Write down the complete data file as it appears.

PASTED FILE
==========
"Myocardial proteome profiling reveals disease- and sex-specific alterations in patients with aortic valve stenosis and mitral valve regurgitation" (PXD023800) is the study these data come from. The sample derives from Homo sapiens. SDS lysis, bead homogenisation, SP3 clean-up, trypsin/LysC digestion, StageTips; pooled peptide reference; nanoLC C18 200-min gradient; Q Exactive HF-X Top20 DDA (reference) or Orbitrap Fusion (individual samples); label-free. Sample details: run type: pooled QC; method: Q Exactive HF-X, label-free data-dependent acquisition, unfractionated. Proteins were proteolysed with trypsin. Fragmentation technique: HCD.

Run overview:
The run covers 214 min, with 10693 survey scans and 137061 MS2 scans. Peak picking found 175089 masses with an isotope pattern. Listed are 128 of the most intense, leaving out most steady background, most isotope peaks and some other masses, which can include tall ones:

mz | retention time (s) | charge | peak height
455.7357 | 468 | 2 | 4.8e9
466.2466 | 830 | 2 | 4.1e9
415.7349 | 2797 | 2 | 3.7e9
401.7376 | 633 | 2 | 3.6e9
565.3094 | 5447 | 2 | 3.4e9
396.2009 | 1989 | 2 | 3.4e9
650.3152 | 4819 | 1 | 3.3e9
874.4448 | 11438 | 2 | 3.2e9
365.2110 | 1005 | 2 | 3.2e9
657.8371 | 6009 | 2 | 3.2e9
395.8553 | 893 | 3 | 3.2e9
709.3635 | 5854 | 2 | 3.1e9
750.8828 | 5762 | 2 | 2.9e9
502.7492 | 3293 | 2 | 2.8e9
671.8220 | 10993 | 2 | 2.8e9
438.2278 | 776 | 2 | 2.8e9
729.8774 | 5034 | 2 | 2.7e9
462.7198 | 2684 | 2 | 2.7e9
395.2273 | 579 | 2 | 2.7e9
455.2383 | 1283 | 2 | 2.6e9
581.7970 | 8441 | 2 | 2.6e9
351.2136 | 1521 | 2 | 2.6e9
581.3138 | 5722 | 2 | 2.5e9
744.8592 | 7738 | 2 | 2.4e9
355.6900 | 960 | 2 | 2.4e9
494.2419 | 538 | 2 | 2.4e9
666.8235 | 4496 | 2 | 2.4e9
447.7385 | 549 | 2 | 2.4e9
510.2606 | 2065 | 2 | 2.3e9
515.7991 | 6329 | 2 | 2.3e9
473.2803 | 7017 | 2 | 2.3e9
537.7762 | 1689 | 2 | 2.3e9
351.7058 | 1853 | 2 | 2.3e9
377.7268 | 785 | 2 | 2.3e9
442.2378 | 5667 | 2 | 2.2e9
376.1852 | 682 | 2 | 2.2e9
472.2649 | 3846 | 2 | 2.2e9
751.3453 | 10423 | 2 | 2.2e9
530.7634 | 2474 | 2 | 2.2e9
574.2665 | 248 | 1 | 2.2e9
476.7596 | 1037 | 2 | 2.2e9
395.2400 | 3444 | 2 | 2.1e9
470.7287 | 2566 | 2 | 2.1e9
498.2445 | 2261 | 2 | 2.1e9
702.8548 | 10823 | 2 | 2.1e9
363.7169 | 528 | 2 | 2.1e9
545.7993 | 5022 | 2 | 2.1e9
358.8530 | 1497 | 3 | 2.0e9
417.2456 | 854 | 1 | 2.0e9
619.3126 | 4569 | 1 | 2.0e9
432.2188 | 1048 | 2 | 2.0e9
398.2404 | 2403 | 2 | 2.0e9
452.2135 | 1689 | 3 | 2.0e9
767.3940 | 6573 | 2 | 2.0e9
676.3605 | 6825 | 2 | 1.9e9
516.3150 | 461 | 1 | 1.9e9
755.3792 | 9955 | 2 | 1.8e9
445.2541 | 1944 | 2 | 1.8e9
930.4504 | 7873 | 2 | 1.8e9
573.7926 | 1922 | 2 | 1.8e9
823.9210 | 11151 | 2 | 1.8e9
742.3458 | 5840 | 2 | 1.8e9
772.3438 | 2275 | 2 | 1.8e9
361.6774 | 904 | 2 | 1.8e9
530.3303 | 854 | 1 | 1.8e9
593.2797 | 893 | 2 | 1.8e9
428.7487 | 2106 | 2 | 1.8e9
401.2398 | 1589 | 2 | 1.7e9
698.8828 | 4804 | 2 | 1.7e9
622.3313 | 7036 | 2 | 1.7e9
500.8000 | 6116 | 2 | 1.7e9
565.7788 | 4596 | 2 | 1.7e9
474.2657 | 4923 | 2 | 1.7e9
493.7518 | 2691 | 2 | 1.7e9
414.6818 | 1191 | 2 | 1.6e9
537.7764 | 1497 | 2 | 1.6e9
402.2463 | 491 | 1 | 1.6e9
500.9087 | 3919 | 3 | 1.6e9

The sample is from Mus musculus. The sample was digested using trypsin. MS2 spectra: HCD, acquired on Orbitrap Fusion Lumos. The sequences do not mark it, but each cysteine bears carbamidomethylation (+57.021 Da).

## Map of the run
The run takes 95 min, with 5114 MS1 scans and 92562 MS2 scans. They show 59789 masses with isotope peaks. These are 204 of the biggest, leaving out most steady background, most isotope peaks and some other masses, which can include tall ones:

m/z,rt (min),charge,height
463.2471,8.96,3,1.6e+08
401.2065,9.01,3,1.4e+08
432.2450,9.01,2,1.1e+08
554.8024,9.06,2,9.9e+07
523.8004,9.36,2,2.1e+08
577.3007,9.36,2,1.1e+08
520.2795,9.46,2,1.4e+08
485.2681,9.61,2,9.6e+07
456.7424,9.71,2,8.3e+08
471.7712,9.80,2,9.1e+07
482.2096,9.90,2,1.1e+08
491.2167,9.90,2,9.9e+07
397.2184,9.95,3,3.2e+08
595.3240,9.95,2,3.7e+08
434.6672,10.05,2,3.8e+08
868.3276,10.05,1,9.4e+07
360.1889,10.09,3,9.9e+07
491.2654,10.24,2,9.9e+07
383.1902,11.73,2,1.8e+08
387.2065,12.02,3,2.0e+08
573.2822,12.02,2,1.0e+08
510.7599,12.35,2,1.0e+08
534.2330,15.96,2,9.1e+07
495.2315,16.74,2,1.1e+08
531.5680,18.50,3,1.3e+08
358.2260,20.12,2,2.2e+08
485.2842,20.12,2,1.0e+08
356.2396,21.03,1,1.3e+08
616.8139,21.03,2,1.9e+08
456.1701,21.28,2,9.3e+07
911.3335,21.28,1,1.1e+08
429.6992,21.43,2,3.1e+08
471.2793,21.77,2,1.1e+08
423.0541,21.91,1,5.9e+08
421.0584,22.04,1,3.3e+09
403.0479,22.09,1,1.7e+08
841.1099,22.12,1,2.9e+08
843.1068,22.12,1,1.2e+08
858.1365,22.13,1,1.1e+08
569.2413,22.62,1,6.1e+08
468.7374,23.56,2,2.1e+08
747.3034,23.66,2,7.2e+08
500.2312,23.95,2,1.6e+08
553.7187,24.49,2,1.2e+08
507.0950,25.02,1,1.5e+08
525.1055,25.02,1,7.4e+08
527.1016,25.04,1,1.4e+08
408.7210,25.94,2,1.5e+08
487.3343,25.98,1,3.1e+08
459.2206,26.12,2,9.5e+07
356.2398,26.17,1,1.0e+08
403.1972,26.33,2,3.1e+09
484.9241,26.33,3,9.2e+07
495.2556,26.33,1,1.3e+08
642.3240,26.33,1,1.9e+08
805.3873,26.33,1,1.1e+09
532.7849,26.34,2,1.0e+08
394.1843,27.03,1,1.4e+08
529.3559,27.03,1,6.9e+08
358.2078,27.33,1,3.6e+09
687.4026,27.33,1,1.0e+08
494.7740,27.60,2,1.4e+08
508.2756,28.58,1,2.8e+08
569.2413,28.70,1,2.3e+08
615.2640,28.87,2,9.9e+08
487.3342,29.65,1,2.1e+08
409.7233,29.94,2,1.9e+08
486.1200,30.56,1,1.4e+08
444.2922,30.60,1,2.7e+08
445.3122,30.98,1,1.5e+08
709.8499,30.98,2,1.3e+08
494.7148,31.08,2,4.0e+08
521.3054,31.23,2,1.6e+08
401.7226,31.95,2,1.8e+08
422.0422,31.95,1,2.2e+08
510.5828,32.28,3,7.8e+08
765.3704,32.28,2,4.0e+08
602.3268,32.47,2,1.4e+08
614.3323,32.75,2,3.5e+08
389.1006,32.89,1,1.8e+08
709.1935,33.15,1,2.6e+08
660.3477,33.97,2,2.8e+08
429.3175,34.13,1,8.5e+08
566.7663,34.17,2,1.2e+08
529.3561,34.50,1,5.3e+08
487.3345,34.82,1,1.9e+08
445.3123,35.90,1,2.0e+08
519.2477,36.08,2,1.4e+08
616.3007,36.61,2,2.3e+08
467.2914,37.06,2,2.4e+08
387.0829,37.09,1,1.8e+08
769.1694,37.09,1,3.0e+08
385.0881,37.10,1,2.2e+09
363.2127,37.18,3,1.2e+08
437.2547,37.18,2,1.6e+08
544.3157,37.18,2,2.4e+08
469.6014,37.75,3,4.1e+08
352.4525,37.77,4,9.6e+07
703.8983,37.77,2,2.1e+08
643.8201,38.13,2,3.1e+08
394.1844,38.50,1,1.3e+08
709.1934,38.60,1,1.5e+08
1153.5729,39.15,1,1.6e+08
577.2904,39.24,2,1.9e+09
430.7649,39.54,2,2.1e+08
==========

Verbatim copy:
"Myocardial proteome profiling reveals disease- and sex-specific alterations in patients with aortic valve stenosis and mitral valve regurgitation" (PXD023800) is the study these data come from. The sample derives from Homo sapiens. SDS lysis, bead homogenisation, SP3 clean-up, trypsin/LysC digestion, StageTips; pooled peptide reference; nanoLC C18 200-min gradient; Q Exactive HF-X Top20 DDA (reference) or Orbitrap Fusion (individual samples); label-free. Sample details: run type: pooled QC; method: Q Exactive HF-X, label-free data-dependent acquisition, unfractionated. Proteins were proteolysed with trypsin. Fragmentation technique: HCD.

Run overview:
The run covers 214 min, with 10693 survey scans and 137061 MS2 scans. Peak picking found 175089 masses with an isotope pattern. Listed are 128 of the most intense, leaving out most steady background, most isotope peaks and some other masses, which can include tall ones:

mz | retention time (s) | charge | peak height
455.7357 | 468 | 2 | 4.8e9
466.2466 | 830 | 2 | 4.1e9
415.7349 | 2797 | 2 | 3.7e9
401.7376 | 633 | 2 | 3.6e9
565.3094 | 5447 | 2 | 3.4e9
396.2009 | 1989 | 2 | 3.4e9
650.3152 | 4819 | 1 | 3.3e9
874.4448 | 11438 | 2 | 3.2e9
365.2110 | 1005 | 2 | 3.2e9
657.8371 | 6009 | 2 | 3.2e9
395.8553 | 893 | 3 | 3.2e9
709.3635 | 5854 | 2 | 3.1e9
750.8828 | 5762 | 2 | 2.9e9
502.7492 | 3293 | 2 | 2.8e9
671.8220 | 10993 | 2 | 2.8e9
438.2278 | 776 | 2 | 2.8e9
729.8774 | 5034 | 2 | 2.7e9
462.7198 | 2684 | 2 | 2.7e9
395.2273 | 579 | 2 | 2.7e9
455.2383 | 1283 | 2 | 2.6e9
581.7970 | 8441 | 2 | 2.6e9
351.2136 | 1521 | 2 | 2.6e9
581.3138 | 5722 | 2 | 2.5e9
744.8592 | 7738 | 2 | 2.4e9
355.6900 | 960 | 2 | 2.4e9
494.2419 | 538 | 2 | 2.4e9
666.8235 | 4496 | 2 | 2.4e9
447.7385 | 549 | 2 | 2.4e9
510.2606 | 2065 | 2 | 2.3e9
515.7991 | 6329 | 2 | 2.3e9
473.2803 | 7017 | 2 | 2.3e9
537.7762 | 1689 | 2 | 2.3e9
351.7058 | 1853 | 2 | 2.3e9
377.7268 | 785 | 2 | 2.3e9
442.2378 | 5667 | 2 | 2.2e9
376.1852 | 682 | 2 | 2.2e9
472.2649 | 3846 | 2 | 2.2e9
751.3453 | 10423 | 2 | 2.2e9
530.7634 | 2474 | 2 | 2.2e9
574.2665 | 248 | 1 | 2.2e9
476.7596 | 1037 | 2 | 2.2e9
395.2400 | 3444 | 2 | 2.1e9
470.7287 | 2566 | 2 | 2.1e9
498.2445 | 2261 | 2 | 2.1e9
702.8548 | 10823 | 2 | 2.1e9
363.7169 | 528 | 2 | 2.1e9
545.7993 | 5022 | 2 | 2.1e9
358.8530 | 1497 | 3 | 2.0e9
417.2456 | 854 | 1 | 2.0e9
619.3126 | 4569 | 1 | 2.0e9
432.2188 | 1048 | 2 | 2.0e9
398.2404 | 2403 | 2 | 2.0e9
452.2135 | 1689 | 3 | 2.0e9
767.3940 | 6573 | 2 | 2.0e9
676.3605 | 6825 | 2 | 1.9e9
516.3150 | 461 | 1 | 1.9e9
755.3792 | 9955 | 2 | 1.8e9
445.2541 | 1944 | 2 | 1.8e9
930.4504 | 7873 | 2 | 1.8e9
573.7926 | 1922 | 2 | 1.8e9
823.9210 | 11151 | 2 | 1.8e9
742.3458 | 5840 | 2 | 1.8e9
772.3438 | 2275 | 2 | 1.8e9
361.6774 | 904 | 2 | 1.8e9
530.3303 | 854 | 1 | 1.8e9
593.2797 | 893 | 2 | 1.8e9
428.7487 | 2106 | 2 | 1.8e9
401.2398 | 1589 | 2 | 1.7e9
698.8828 | 4804 | 2 | 1.7e9
622.3313 | 7036 | 2 | 1.7e9
500.8000 | 6116 | 2 | 1.7e9
565.7788 | 4596 | 2 | 1.7e9
474.2657 | 4923 | 2 | 1.7e9
493.7518 | 2691 | 2 | 1.7e9
414.6818 | 1191 | 2 | 1.6e9
537.7764 | 1497 | 2 | 1.6e9
402.2463 | 491 | 1 | 1.6e9
500.9087 | 3919 | 3 | 1.6e9

The sample is from Mus musculus. The sample was digested using trypsin. MS2 spectra: HCD, acquired on Orbitrap Fusion Lumos. The sequences do not mark it, but each cysteine bears carbamidomethylation (+57.021 Da).

## Map of the run
The run takes 95 min, with 5114 MS1 scans and 92562 MS2 scans. They show 59789 masses with isotope peaks. These are 204 of the biggest, leaving out most steady background, most isotope peaks and some other masses, which can include tall ones:

m/z,rt (min),charge,height
463.2471,8.96,3,1.6e+08
401.2065,9.01,3,1.4e+08
432.2450,9.01,2,1.1e+08
554.8024,9.06,2,9.9e+07
523.8004,9.36,2,2.1e+08
577.3007,9.36,2,1.1e+08
520.2795,9.46,2,1.4e+08
485.2681,9.61,2,9.6e+07
456.7424,9.71,2,8.3e+08
471.7712,9.80,2,9.1e+07
482.2096,9.90,2,1.1e+08
491.2167,9.90,2,9.9e+07
397.2184,9.95,3,3.2e+08
595.3240,9.95,2,3.7e+08
434.6672,10.05,2,3.8e+08
868.3276,10.05,1,9.4e+07
360.1889,10.09,3,9.9e+07
491.2654,10.24,2,9.9e+07
383.1902,11.73,2,1.8e+08
387.2065,12.02,3,2.0e+08
573.2822,12.02,2,1.0e+08
510.7599,12.35,2,1.0e+08
534.2330,15.96,2,9.1e+07
495.2315,16.74,2,1.1e+08
531.5680,18.50,3,1.3e+08
358.2260,20.12,2,2.2e+08
485.2842,20.12,2,1.0e+08
356.2396,21.03,1,1.3e+08
616.8139,21.03,2,1.9e+08
456.1701,21.28,2,9.3e+07
911.3335,21.28,1,1.1e+08
429.6992,21.43,2,3.1e+08
471.2793,21.77,2,1.1e+08
423.0541,21.91,1,5.9e+08
421.0584,22.04,1,3.3e+09
403.0479,22.09,1,1.7e+08
841.1099,22.12,1,2.9e+08
843.1068,22.12,1,1.2e+08
858.1365,22.13,1,1.1e+08
569.2413,22.62,1,6.1e+08
468.7374,23.56,2,2.1e+08
747.3034,23.66,2,7.2e+08
500.2312,23.95,2,1.6e+08
553.7187,24.49,2,1.2e+08
507.0950,25.02,1,1.5e+08
525.1055,25.02,1,7.4e+08
527.1016,25.04,1,1.4e+08
408.7210,25.94,2,1.5e+08
487.3343,25.98,1,3.1e+08
459.2206,26.12,2,9.5e+07
356.2398,26.17,1,1.0e+08
403.1972,26.33,2,3.1e+09
484.9241,26.33,3,9.2e+07
495.2556,26.33,1,1.3e+08
642.3240,26.33,1,1.9e+08
805.3873,26.33,1,1.1e+09
532.7849,26.34,2,1.0e+08
394.1843,27.03,1,1.4e+08
529.3559,27.03,1,6.9e+08
358.2078,27.33,1,3.6e+09
687.4026,27.33,1,1.0e+08
494.7740,27.60,2,1.4e+08
508.2756,28.58,1,2.8e+08
569.2413,28.70,1,2.3e+08
615.2640,28.87,2,9.9e+08
487.3342,29.65,1,2.1e+08
409.7233,29.94,2,1.9e+08
486.1200,30.56,1,1.4e+08
444.2922,30.60,1,2.7e+08
445.3122,30.98,1,1.5e+08
709.8499,30.98,2,1.3e+08
494.7148,31.08,2,4.0e+08
521.3054,31.23,2,1.6e+08
401.7226,31.95,2,1.8e+08
422.0422,31.95,1,2.2e+08
510.5828,32.28,3,7.8e+08
765.3704,32.28,2,4.0e+08
602.3268,32.47,2,1.4e+08
614.3323,32.75,2,3.5e+08
389.1006,32.89,1,1.8e+08
709.1935,33.15,1,2.6e+08
660.3477,33.97,2,2.8e+08
429.3175,34.13,1,8.5e+08
566.7663,34.17,2,1.2e+08
529.3561,34.50,1,5.3e+08
487.3345,34.82,1,1.9e+08
445.3123,35.90,1,2.0e+08
519.2477,36.08,2,1.4e+08
616.3007,36.61,2,2.3e+08
467.2914,37.06,2,2.4e+08
387.0829,37.09,1,1.8e+08
769.1694,37.09,1,3.0e+08
385.0881,37.10,1,2.2e+09
363.2127,37.18,3,1.2e+08
437.2547,37.18,2,1.6e+08
544.3157,37.18,2,2.4e+08
469.6014,37.75,3,4.1e+08
352.4525,37.77,4,9.6e+07
703.8983,37.77,2,2.1e+08
643.8201,38.13,2,3.1e+08
394.1844,38.50,1,1.3e+08
709.1934,38.60,1,1.5e+08
1153.5729,39.15,1,1.6e+08
577.2904,39.24,2,1.9e+09
430.7649,39.54,2,2.1e+08